|Release Date||2016 (OKAZU Brand Edition) 2017 (Tasty Minstrel Edition)|
Designer: Hisashi Hayashi
Artists: Adam P. McIver, Ryo Nyamo
Publisher: Tasty Minstrel Games
Price: $49.99 Amazon
Yokohama is a 2-4 player worker movement and set collection game. Originally published in 2016 by OKAZU Brand, Tasty Minstrel Games (TMG) launched a Kickstarter for a deluxe edition/reprint in 2016, successfully funding on July 16 to the tune of $431,143. This was Tasty Minstrel’s 27th Kickstarter project, and is also the highest funded by TMG to this point.
Tasty Minstrel Games was established by owner Michael Mendes in 2009, where Michael worked with his close friend Seth Jaffee to immediately begin publishing games, starting with Terra Prime. TMG has reprinted a few old favorites, like Colosseum, Amun-Re, At the Gates of Loyang, Belfort, and others. Other popular titles from TMG include Orleans, Scoville, Village, Aquasphere, Cthulhu Realms, Eminent Domain, and more.
The city of Yokohama, Japan is certainly a storied one. Pre-1860s in the feudal Edo period, Japan lived under a national seclusion policy, but due to American warships, signed a peace treaty and opened borders. If you’ve read our Tokaido review you will be familiar with the strategic importance of the historical Tokaido road. Kanagawa, Japan was located on the Tokaido, and was considered for the first open port for trade in and out of Japan, but the ruling shogunate decided on Yokohama instead.
This tiny fishing village was soon to become the center of cultural influence and growth for Japan. You can imagine the cultural explosion as many countries began investing in the goods from Japan through Yokohama. Simultaneously, Yokohama quickly became an influx of jobs for Japanese people, as well as a hub for new technology and many foreigners.
In later years, Yokohama would also become a source of conflict between foreigners and the Japanese people. Samurai were involved in various incidents, and later on, Yokohama was a target for bombing during World War II. Today, Yokohama is a brilliant and bustling home to over 3.7 million people. It is the largest city in Japan and is a major port of trade to this day.
Yokohama is a game of trading and pacing yourself to outwitting your foes. Players will gain points through different venues, but one of particular interest, at least from our background in the church.
Players can send assistants to the church to gain faith points. These points end up as victory points, but also send a new assistant from your hand out into the city of Yokohama. It’s a missionary trip of sorts, as one assistant is converted, and another is sent out to convert more people. Additionally, players can donate goods to the church to boost their faith points and secure a higher place on the track.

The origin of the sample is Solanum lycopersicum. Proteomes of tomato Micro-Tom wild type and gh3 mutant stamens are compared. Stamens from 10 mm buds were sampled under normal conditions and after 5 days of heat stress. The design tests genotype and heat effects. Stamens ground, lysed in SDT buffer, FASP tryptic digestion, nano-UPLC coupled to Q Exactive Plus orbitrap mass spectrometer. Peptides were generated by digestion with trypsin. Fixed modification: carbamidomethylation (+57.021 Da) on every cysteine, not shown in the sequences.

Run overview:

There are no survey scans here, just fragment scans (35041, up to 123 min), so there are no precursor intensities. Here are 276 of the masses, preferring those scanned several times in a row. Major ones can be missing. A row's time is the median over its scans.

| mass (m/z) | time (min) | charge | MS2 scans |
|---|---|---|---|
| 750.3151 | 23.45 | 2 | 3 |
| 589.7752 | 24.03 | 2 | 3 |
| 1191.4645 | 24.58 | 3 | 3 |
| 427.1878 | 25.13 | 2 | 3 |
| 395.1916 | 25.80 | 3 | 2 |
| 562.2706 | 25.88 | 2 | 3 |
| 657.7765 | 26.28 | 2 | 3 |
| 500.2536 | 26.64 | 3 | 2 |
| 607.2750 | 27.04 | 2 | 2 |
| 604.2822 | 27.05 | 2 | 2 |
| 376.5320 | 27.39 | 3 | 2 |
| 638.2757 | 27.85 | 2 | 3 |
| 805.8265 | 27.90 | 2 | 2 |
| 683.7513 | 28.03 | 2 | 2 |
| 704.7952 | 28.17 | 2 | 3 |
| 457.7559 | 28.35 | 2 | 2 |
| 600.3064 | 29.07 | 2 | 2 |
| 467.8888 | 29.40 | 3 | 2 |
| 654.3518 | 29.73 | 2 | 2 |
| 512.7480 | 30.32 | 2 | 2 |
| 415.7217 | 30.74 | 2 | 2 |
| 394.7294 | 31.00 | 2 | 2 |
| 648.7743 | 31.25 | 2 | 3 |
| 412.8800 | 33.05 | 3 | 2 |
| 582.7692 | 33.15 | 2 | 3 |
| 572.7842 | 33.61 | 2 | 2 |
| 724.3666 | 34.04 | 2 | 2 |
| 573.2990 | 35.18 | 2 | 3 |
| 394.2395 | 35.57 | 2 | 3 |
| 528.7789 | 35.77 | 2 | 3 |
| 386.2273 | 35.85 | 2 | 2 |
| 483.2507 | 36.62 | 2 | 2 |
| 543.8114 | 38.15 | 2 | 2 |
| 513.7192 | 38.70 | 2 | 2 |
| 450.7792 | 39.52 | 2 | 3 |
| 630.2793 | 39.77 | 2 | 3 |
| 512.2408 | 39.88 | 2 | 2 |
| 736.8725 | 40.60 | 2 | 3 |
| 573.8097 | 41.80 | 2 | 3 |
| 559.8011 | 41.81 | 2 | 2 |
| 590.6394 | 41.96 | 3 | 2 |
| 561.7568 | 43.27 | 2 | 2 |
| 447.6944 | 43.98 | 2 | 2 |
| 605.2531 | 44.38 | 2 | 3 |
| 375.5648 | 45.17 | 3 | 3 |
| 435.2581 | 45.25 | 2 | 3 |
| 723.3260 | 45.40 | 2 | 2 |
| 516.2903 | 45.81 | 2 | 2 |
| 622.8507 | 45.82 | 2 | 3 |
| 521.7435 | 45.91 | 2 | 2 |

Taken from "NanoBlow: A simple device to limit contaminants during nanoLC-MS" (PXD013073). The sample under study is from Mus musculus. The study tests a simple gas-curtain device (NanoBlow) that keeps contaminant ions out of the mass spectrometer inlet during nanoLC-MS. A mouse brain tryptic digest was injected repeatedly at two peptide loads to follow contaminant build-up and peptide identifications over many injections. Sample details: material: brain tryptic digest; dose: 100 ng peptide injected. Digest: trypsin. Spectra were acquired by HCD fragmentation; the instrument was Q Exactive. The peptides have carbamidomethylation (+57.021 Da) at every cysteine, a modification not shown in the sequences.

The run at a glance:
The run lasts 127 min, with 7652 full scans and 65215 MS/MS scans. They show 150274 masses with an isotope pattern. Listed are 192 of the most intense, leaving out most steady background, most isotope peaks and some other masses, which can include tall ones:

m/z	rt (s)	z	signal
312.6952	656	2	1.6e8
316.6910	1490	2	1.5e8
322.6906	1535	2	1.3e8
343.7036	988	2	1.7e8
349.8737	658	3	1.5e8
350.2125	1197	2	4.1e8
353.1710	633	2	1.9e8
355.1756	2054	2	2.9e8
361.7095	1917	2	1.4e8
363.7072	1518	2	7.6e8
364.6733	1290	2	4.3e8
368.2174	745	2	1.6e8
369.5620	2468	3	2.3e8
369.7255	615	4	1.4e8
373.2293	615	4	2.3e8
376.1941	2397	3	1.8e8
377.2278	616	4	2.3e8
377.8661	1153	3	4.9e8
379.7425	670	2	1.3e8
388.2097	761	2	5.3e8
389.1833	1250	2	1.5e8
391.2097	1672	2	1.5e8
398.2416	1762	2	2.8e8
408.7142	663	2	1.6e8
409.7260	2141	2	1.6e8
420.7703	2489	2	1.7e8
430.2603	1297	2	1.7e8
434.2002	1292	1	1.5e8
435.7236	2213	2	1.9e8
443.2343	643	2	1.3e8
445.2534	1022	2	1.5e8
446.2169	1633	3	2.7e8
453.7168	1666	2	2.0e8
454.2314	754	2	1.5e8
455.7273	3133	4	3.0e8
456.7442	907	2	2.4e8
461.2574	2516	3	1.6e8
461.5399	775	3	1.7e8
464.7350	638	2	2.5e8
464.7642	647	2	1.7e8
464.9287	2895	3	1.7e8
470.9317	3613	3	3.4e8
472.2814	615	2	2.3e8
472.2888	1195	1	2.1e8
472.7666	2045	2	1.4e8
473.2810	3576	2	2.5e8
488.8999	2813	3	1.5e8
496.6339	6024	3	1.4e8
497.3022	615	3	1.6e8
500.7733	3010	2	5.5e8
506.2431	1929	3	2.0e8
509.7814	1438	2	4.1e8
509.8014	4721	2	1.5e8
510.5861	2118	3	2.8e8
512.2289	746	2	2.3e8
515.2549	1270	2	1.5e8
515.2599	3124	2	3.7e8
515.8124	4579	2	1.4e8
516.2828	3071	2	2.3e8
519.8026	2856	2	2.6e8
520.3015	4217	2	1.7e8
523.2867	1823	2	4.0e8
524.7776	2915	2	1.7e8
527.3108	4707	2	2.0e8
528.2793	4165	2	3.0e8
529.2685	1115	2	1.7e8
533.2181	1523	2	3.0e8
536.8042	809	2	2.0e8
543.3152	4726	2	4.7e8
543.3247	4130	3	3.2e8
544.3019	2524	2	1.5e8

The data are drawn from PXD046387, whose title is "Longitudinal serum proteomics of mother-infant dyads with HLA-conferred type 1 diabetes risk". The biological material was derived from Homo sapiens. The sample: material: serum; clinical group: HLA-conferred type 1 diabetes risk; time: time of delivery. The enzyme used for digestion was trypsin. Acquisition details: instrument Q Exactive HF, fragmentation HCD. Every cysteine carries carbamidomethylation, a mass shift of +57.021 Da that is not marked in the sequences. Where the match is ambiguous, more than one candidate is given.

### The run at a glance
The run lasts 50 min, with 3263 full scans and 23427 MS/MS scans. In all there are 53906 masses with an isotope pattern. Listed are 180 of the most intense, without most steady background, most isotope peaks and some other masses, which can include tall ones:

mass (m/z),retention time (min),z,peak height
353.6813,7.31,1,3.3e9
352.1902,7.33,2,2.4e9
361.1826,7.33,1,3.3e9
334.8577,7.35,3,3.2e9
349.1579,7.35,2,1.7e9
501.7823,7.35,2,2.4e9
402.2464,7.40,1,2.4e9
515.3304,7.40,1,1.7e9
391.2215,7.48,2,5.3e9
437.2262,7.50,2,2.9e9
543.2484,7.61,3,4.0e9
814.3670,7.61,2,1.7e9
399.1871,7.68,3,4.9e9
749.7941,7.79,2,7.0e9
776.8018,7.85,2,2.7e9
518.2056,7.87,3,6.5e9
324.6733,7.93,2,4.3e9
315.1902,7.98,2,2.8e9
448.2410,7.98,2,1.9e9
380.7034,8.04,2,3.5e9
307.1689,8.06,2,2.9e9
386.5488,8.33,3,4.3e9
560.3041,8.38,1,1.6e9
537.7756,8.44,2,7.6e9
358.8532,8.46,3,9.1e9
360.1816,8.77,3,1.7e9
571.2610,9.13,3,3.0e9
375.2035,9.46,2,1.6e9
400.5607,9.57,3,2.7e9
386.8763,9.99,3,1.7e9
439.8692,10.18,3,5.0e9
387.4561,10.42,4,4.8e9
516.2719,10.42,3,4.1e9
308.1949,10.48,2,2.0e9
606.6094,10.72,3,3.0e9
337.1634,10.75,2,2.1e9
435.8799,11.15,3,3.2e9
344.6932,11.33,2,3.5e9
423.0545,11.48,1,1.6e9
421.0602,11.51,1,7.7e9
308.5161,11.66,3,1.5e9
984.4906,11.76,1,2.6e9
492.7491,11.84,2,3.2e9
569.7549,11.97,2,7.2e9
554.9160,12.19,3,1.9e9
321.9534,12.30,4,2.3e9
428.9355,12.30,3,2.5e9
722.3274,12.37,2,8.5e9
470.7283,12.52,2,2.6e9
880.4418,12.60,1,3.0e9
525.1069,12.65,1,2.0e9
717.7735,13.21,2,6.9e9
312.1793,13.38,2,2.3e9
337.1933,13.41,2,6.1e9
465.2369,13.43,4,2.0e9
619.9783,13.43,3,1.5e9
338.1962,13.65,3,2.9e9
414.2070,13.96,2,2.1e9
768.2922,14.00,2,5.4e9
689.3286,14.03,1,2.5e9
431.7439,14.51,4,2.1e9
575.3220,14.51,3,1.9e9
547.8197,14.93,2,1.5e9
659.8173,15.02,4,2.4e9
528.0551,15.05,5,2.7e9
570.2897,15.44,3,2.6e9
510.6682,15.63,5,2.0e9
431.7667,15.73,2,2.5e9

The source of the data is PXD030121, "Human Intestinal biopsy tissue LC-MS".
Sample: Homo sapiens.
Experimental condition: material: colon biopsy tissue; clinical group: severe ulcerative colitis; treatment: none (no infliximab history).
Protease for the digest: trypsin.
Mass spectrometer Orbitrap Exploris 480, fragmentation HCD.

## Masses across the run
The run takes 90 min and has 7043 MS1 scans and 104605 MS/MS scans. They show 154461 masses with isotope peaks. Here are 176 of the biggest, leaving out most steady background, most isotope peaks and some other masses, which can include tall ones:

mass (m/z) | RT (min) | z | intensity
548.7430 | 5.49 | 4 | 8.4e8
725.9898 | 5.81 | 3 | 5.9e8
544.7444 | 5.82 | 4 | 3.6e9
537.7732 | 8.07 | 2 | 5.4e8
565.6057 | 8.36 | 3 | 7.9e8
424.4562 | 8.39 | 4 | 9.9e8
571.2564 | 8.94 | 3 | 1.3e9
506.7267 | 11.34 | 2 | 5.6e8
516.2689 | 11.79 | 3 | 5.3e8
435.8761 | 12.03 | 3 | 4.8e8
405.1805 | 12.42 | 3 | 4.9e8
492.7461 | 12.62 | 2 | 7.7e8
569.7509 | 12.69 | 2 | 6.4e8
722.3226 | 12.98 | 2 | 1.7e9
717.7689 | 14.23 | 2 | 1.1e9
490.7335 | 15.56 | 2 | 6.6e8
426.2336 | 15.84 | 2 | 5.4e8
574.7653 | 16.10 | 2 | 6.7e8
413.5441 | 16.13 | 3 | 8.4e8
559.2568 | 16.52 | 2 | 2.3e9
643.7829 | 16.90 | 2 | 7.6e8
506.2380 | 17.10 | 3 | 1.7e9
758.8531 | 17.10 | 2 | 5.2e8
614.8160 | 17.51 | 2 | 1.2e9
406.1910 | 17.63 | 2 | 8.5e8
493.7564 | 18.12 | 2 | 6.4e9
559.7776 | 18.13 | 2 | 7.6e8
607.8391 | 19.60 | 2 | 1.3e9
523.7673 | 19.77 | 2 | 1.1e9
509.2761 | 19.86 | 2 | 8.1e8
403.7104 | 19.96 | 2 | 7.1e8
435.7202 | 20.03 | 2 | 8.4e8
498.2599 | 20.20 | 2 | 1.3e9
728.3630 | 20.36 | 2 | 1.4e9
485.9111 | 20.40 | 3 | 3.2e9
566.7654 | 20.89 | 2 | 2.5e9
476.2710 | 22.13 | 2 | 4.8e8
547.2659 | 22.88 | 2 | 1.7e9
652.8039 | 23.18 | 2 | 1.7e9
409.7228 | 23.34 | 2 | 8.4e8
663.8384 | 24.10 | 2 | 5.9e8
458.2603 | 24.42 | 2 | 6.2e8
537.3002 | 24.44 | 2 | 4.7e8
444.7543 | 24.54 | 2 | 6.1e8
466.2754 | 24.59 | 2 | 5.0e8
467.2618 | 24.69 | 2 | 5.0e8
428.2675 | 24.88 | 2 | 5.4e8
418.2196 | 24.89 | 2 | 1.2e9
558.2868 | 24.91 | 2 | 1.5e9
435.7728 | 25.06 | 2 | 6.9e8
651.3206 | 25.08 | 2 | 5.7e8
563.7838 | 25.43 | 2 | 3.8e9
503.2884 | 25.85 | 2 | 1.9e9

Yokohama doesn’t take any space in the rulebook to explain what’s happening, and why this is thematically included in the game, so I thought I’d do a little digging.
Early Japanese Christians and other missionaries were killed in the thousands by the warlord Hideyoshi in the mid-1500s. There were 150,000 Christians remaining in secret in Japan, and new Christians entering the country wasn’t a thing until Japan opened its borders again through Yokohama.
The first two missionaries to Yokohama were Protestant, followed Presbyterian and Reformed Church ministers. Old Edo edicts still prohibited Christianity, but still conversions began, and eventually establishing the first Japanese church in Yokohama in 1872. In 1873, the old edicts against Christians were removed, and the growth of Eastern Orthodox and Catholicism began.
If the theme of Yokohama is about growing both Yokohama and your own merchant status in the city, then growing your network within the church makes sense. Christianity, along with Catholicism and Eastern Orthodox faith, became a sizable part of the population in and around Yokohama. As one establishes shops and trading houses all around the city, increasing your influence over the people of the church is another step to securing majority control of the city.
Sure, when you look at it that way, it’s a bit slimy, but the pretty colors and wonderful presentation of Yokohama are covering up a realistically, sort of grimy underside: you are a merchant, trying to cash in on the explosive growth of Yokohama while making connections with foreign agents who will pull some strings for you, and while exerting as much control over the city as possible. You’ll see it when you play. You are trying so cunningly to position yourself on key city tiles before other players can in order to make them pay up to visit your tile, or to take the goods and construct buildings before your enemies, reaping the rewards in advance, and moving onto the next place to control.
I don’t mean to beat the theme up, or consider all merchants as slimy folk, because I’m sure some of them wanted to grow Japan and be a part of helping the people. Diving into the church mechanism brings up questions that get us into the meat of the game and what’s hiding underneath the vibrant colors.